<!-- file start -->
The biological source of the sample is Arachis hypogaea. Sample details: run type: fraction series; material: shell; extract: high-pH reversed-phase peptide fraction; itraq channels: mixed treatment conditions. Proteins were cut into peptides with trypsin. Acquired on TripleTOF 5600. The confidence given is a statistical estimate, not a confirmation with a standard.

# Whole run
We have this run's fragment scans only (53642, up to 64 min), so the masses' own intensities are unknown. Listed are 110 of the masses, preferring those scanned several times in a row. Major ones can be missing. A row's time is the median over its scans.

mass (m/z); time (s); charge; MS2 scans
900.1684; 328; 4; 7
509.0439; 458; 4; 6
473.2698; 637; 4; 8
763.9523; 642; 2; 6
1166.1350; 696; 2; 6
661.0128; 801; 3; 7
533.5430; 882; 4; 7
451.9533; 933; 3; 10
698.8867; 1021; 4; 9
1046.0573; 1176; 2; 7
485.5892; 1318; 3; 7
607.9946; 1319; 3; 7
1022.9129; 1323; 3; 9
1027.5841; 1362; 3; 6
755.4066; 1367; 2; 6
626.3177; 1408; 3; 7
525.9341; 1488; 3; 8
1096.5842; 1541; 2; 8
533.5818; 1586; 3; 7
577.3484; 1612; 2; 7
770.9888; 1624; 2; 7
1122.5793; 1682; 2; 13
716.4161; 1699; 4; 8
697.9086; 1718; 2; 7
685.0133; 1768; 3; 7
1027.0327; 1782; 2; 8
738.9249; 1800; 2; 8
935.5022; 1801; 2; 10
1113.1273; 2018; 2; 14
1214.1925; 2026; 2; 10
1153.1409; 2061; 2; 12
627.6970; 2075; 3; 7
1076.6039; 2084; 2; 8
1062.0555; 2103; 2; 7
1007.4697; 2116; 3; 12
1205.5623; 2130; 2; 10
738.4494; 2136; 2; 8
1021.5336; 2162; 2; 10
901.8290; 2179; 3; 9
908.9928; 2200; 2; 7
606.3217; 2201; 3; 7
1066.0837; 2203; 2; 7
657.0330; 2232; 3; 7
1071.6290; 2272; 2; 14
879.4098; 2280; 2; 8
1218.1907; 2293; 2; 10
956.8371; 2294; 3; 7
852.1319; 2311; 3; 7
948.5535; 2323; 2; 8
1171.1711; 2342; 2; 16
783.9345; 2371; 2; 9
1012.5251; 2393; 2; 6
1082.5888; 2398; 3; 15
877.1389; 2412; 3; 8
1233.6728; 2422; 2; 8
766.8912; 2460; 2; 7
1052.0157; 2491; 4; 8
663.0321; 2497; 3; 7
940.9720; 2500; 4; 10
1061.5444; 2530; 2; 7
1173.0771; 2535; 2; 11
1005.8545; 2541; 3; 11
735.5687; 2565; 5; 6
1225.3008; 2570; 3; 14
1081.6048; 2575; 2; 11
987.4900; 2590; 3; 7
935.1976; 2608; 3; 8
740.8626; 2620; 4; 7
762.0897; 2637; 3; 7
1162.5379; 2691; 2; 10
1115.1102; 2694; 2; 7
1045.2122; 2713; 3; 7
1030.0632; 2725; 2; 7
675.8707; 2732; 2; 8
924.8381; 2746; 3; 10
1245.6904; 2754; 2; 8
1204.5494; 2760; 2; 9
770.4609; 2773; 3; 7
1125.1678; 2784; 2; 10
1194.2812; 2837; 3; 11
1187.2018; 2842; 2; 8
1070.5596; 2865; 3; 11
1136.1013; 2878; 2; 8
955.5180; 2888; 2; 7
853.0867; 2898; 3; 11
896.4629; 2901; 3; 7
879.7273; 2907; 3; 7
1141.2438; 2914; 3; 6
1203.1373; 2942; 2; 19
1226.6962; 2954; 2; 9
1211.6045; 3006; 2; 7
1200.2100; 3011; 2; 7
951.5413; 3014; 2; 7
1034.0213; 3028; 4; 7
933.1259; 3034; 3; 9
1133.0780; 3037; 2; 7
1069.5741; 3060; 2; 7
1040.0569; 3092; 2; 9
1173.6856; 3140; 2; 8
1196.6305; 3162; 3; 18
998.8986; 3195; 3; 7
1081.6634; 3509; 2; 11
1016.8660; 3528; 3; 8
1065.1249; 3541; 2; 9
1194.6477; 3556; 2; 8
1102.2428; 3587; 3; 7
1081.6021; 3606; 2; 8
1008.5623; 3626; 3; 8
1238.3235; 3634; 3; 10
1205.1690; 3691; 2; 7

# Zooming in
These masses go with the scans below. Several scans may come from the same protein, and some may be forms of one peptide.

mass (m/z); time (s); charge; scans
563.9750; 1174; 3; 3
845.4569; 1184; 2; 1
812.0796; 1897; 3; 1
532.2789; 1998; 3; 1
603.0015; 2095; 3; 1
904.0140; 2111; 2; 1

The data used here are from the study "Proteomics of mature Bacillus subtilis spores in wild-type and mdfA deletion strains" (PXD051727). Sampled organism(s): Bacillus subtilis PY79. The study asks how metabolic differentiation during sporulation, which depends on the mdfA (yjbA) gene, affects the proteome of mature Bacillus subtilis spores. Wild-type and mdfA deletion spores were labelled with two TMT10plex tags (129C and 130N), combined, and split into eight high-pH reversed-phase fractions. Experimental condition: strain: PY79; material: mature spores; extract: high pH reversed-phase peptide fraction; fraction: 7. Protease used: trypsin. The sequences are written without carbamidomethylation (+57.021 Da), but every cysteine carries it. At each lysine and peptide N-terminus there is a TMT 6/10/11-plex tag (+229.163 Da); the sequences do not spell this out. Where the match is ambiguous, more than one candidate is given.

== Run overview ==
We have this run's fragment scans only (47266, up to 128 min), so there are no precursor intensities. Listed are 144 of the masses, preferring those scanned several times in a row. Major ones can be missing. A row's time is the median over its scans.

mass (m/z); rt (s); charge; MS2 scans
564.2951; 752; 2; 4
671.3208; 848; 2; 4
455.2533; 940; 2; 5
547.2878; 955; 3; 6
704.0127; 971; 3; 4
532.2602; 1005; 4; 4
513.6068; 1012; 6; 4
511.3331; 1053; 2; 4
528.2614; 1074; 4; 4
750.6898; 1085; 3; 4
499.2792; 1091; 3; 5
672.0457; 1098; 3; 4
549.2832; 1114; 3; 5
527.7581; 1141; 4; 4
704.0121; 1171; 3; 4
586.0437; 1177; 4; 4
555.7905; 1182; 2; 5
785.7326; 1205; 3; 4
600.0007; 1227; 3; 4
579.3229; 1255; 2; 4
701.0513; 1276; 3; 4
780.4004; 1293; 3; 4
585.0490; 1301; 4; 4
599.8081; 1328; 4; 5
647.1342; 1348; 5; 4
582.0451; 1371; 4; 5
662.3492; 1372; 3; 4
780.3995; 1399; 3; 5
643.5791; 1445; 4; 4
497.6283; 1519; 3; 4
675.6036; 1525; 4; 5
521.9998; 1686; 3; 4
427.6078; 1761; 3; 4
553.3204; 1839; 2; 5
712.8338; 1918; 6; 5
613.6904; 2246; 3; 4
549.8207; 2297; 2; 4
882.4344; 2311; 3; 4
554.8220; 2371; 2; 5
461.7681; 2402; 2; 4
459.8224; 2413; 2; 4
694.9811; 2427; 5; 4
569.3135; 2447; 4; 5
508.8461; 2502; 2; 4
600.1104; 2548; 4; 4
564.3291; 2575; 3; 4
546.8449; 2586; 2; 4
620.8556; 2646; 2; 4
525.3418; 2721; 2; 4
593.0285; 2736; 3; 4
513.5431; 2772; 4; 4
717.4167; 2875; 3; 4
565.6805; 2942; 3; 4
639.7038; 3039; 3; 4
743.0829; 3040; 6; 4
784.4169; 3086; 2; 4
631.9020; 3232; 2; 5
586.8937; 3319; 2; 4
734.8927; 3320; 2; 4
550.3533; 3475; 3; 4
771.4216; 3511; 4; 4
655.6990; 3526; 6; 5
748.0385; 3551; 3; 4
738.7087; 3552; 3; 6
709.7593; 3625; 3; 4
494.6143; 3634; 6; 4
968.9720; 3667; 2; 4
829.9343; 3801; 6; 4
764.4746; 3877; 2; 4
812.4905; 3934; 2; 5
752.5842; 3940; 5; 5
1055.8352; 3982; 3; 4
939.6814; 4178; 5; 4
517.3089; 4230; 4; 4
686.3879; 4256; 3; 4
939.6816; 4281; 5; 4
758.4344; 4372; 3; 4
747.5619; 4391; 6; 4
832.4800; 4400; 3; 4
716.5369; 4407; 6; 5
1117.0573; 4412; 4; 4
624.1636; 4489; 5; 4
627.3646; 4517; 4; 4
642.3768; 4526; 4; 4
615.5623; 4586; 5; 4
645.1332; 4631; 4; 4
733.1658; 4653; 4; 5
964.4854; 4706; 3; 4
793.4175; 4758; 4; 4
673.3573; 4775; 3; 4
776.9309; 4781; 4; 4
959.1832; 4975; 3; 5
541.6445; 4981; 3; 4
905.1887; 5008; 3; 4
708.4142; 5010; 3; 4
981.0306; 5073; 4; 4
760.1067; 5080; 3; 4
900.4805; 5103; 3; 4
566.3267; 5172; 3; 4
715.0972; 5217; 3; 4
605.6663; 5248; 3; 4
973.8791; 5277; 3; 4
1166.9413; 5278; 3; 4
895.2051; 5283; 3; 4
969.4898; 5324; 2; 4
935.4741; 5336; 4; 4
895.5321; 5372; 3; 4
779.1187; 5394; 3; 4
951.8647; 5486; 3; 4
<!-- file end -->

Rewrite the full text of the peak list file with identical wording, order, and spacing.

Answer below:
The biological source of the sample is Arachis hypogaea. Sample details: run type: fraction series; material: shell; extract: high-pH reversed-phase peptide fraction; itraq channels: mixed treatment conditions. Proteins were cut into peptides with trypsin. Acquired on TripleTOF 5600. The confidence given is a statistical estimate, not a confirmation with a standard.

# Whole run
We have this run's fragment scans only (53642, up to 64 min), so the masses' own intensities are unknown. Listed are 110 of the masses, preferring those scanned several times in a row. Major ones can be missing. A row's time is the median over its scans.

mass (m/z); time (s); charge; MS2 scans
900.1684; 328; 4; 7
509.0439; 458; 4; 6
473.2698; 637; 4; 8
763.9523; 642; 2; 6
1166.1350; 696; 2; 6
661.0128; 801; 3; 7
533.5430; 882; 4; 7
451.9533; 933; 3; 10
698.8867; 1021; 4; 9
1046.0573; 1176; 2; 7
485.5892; 1318; 3; 7
607.9946; 1319; 3; 7
1022.9129; 1323; 3; 9
1027.5841; 1362; 3; 6
755.4066; 1367; 2; 6
626.3177; 1408; 3; 7
525.9341; 1488; 3; 8
1096.5842; 1541; 2; 8
533.5818; 1586; 3; 7
577.3484; 1612; 2; 7
770.9888; 1624; 2; 7
1122.5793; 1682; 2; 13
716.4161; 1699; 4; 8
697.9086; 1718; 2; 7
685.0133; 1768; 3; 7
1027.0327; 1782; 2; 8
738.9249; 1800; 2; 8
935.5022; 1801; 2; 10
1113.1273; 2018; 2; 14
1214.1925; 2026; 2; 10
1153.1409; 2061; 2; 12
627.6970; 2075; 3; 7
1076.6039; 2084; 2; 8
1062.0555; 2103; 2; 7
1007.4697; 2116; 3; 12
1205.5623; 2130; 2; 10
738.4494; 2136; 2; 8
1021.5336; 2162; 2; 10
901.8290; 2179; 3; 9
908.9928; 2200; 2; 7
606.3217; 2201; 3; 7
1066.0837; 2203; 2; 7
657.0330; 2232; 3; 7
1071.6290; 2272; 2; 14
879.4098; 2280; 2; 8
1218.1907; 2293; 2; 10
956.8371; 2294; 3; 7
852.1319; 2311; 3; 7
948.5535; 2323; 2; 8
1171.1711; 2342; 2; 16
783.9345; 2371; 2; 9
1012.5251; 2393; 2; 6
1082.5888; 2398; 3; 15
877.1389; 2412; 3; 8
1233.6728; 2422; 2; 8
766.8912; 2460; 2; 7
1052.0157; 2491; 4; 8
663.0321; 2497; 3; 7
940.9720; 2500; 4; 10
1061.5444; 2530; 2; 7
1173.0771; 2535; 2; 11
1005.8545; 2541; 3; 11
735.5687; 2565; 5; 6
1225.3008; 2570; 3; 14
1081.6048; 2575; 2; 11
987.4900; 2590; 3; 7
935.1976; 2608; 3; 8
740.8626; 2620; 4; 7
762.0897; 2637; 3; 7
1162.5379; 2691; 2; 10
1115.1102; 2694; 2; 7
1045.2122; 2713; 3; 7
1030.0632; 2725; 2; 7
675.8707; 2732; 2; 8
924.8381; 2746; 3; 10
1245.6904; 2754; 2; 8
1204.5494; 2760; 2; 9
770.4609; 2773; 3; 7
1125.1678; 2784; 2; 10
1194.2812; 2837; 3; 11
1187.2018; 2842; 2; 8
1070.5596; 2865; 3; 11
1136.1013; 2878; 2; 8
955.5180; 2888; 2; 7
853.0867; 2898; 3; 11
896.4629; 2901; 3; 7
879.7273; 2907; 3; 7
1141.2438; 2914; 3; 6
1203.1373; 2942; 2; 19
1226.6962; 2954; 2; 9
1211.6045; 3006; 2; 7
1200.2100; 3011; 2; 7
951.5413; 3014; 2; 7
1034.0213; 3028; 4; 7
933.1259; 3034; 3; 9
1133.0780; 3037; 2; 7
1069.5741; 3060; 2; 7
1040.0569; 3092; 2; 9
1173.6856; 3140; 2; 8
1196.6305; 3162; 3; 18
998.8986; 3195; 3; 7
1081.6634; 3509; 2; 11
1016.8660; 3528; 3; 8
1065.1249; 3541; 2; 9
1194.6477; 3556; 2; 8
1102.2428; 3587; 3; 7
1081.6021; 3606; 2; 8
1008.5623; 3626; 3; 8
1238.3235; 3634; 3; 10
1205.1690; 3691; 2; 7

# Zooming in
These masses go with the scans below. Several scans may come from the same protein, and some may be forms of one peptide.

mass (m/z); time (s); charge; scans
563.9750; 1174; 3; 3
845.4569; 1184; 2; 1
812.0796; 1897; 3; 1
532.2789; 1998; 3; 1
603.0015; 2095; 3; 1
904.0140; 2111; 2; 1

The data used here are from the study "Proteomics of mature Bacillus subtilis spores in wild-type and mdfA deletion strains" (PXD051727). Sampled organism(s): Bacillus subtilis PY79. The study asks how metabolic differentiation during sporulation, which depends on the mdfA (yjbA) gene, affects the proteome of mature Bacillus subtilis spores. Wild-type and mdfA deletion spores were labelled with two TMT10plex tags (129C and 130N), combined, and split into eight high-pH reversed-phase fractions. Experimental condition: strain: PY79; material: mature spores; extract: high pH reversed-phase peptide fraction; fraction: 7. Protease used: trypsin. The sequences are written without carbamidomethylation (+57.021 Da), but every cysteine carries it. At each lysine and peptide N-terminus there is a TMT 6/10/11-plex tag (+229.163 Da); the sequences do not spell this out. Where the match is ambiguous, more than one candidate is given.

== Run overview ==
We have this run's fragment scans only (47266, up to 128 min), so there are no precursor intensities. Listed are 144 of the masses, preferring those scanned several times in a row. Major ones can be missing. A row's time is the median over its scans.

mass (m/z); rt (s); charge; MS2 scans
564.2951; 752; 2; 4
671.3208; 848; 2; 4
455.2533; 940; 2; 5
547.2878; 955; 3; 6
704.0127; 971; 3; 4
532.2602; 1005; 4; 4
513.6068; 1012; 6; 4
511.3331; 1053; 2; 4
528.2614; 1074; 4; 4
750.6898; 1085; 3; 4
499.2792; 1091; 3; 5
672.0457; 1098; 3; 4
549.2832; 1114; 3; 5
527.7581; 1141; 4; 4
704.0121; 1171; 3; 4
586.0437; 1177; 4; 4
555.7905; 1182; 2; 5
785.7326; 1205; 3; 4
600.0007; 1227; 3; 4
579.3229; 1255; 2; 4
701.0513; 1276; 3; 4
780.4004; 1293; 3; 4
585.0490; 1301; 4; 4
599.8081; 1328; 4; 5
647.1342; 1348; 5; 4
582.0451; 1371; 4; 5
662.3492; 1372; 3; 4
780.3995; 1399; 3; 5
643.5791; 1445; 4; 4
497.6283; 1519; 3; 4
675.6036; 1525; 4; 5
521.9998; 1686; 3; 4
427.6078; 1761; 3; 4
553.3204; 1839; 2; 5
712.8338; 1918; 6; 5
613.6904; 2246; 3; 4
549.8207; 2297; 2; 4
882.4344; 2311; 3; 4
554.8220; 2371; 2; 5
461.7681; 2402; 2; 4
459.8224; 2413; 2; 4
694.9811; 2427; 5; 4
569.3135; 2447; 4; 5
508.8461; 2502; 2; 4
600.1104; 2548; 4; 4
564.3291; 2575; 3; 4
546.8449; 2586; 2; 4
620.8556; 2646; 2; 4
525.3418; 2721; 2; 4
593.0285; 2736; 3; 4
513.5431; 2772; 4; 4
717.4167; 2875; 3; 4
565.6805; 2942; 3; 4
639.7038; 3039; 3; 4
743.0829; 3040; 6; 4
784.4169; 3086; 2; 4
631.9020; 3232; 2; 5
586.8937; 3319; 2; 4
734.8927; 3320; 2; 4
550.3533; 3475; 3; 4
771.4216; 3511; 4; 4
655.6990; 3526; 6; 5
748.0385; 3551; 3; 4
738.7087; 3552; 3; 6
709.7593; 3625; 3; 4
494.6143; 3634; 6; 4
968.9720; 3667; 2; 4
829.9343; 3801; 6; 4
764.4746; 3877; 2; 4
812.4905; 3934; 2; 5
752.5842; 3940; 5; 5
1055.8352; 3982; 3; 4
939.6814; 4178; 5; 4
517.3089; 4230; 4; 4
686.3879; 4256; 3; 4
939.6816; 4281; 5; 4
758.4344; 4372; 3; 4
747.5619; 4391; 6; 4
832.4800; 4400; 3; 4
716.5369; 4407; 6; 5
1117.0573; 4412; 4; 4
624.1636; 4489; 5; 4
627.3646; 4517; 4; 4
642.3768; 4526; 4; 4
615.5623; 4586; 5; 4
645.1332; 4631; 4; 4
733.1658; 4653; 4; 5
964.4854; 4706; 3; 4
793.4175; 4758; 4; 4
673.3573; 4775; 3; 4
776.9309; 4781; 4; 4
959.1832; 4975; 3; 5
541.6445; 4981; 3; 4
905.1887; 5008; 3; 4
708.4142; 5010; 3; 4
981.0306; 5073; 4; 4
760.1067; 5080; 3; 4
900.4805; 5103; 3; 4
566.3267; 5172; 3; 4
715.0972; 5217; 3; 4
605.6663; 5248; 3; 4
973.8791; 5277; 3; 4
1166.9413; 5278; 3; 4
895.2051; 5283; 3; 4
969.4898; 5324; 2; 4
935.4741; 5336; 4; 4
895.5321; 5372; 3; 4
779.1187; 5394; 3; 4
951.8647; 5486; 3; 4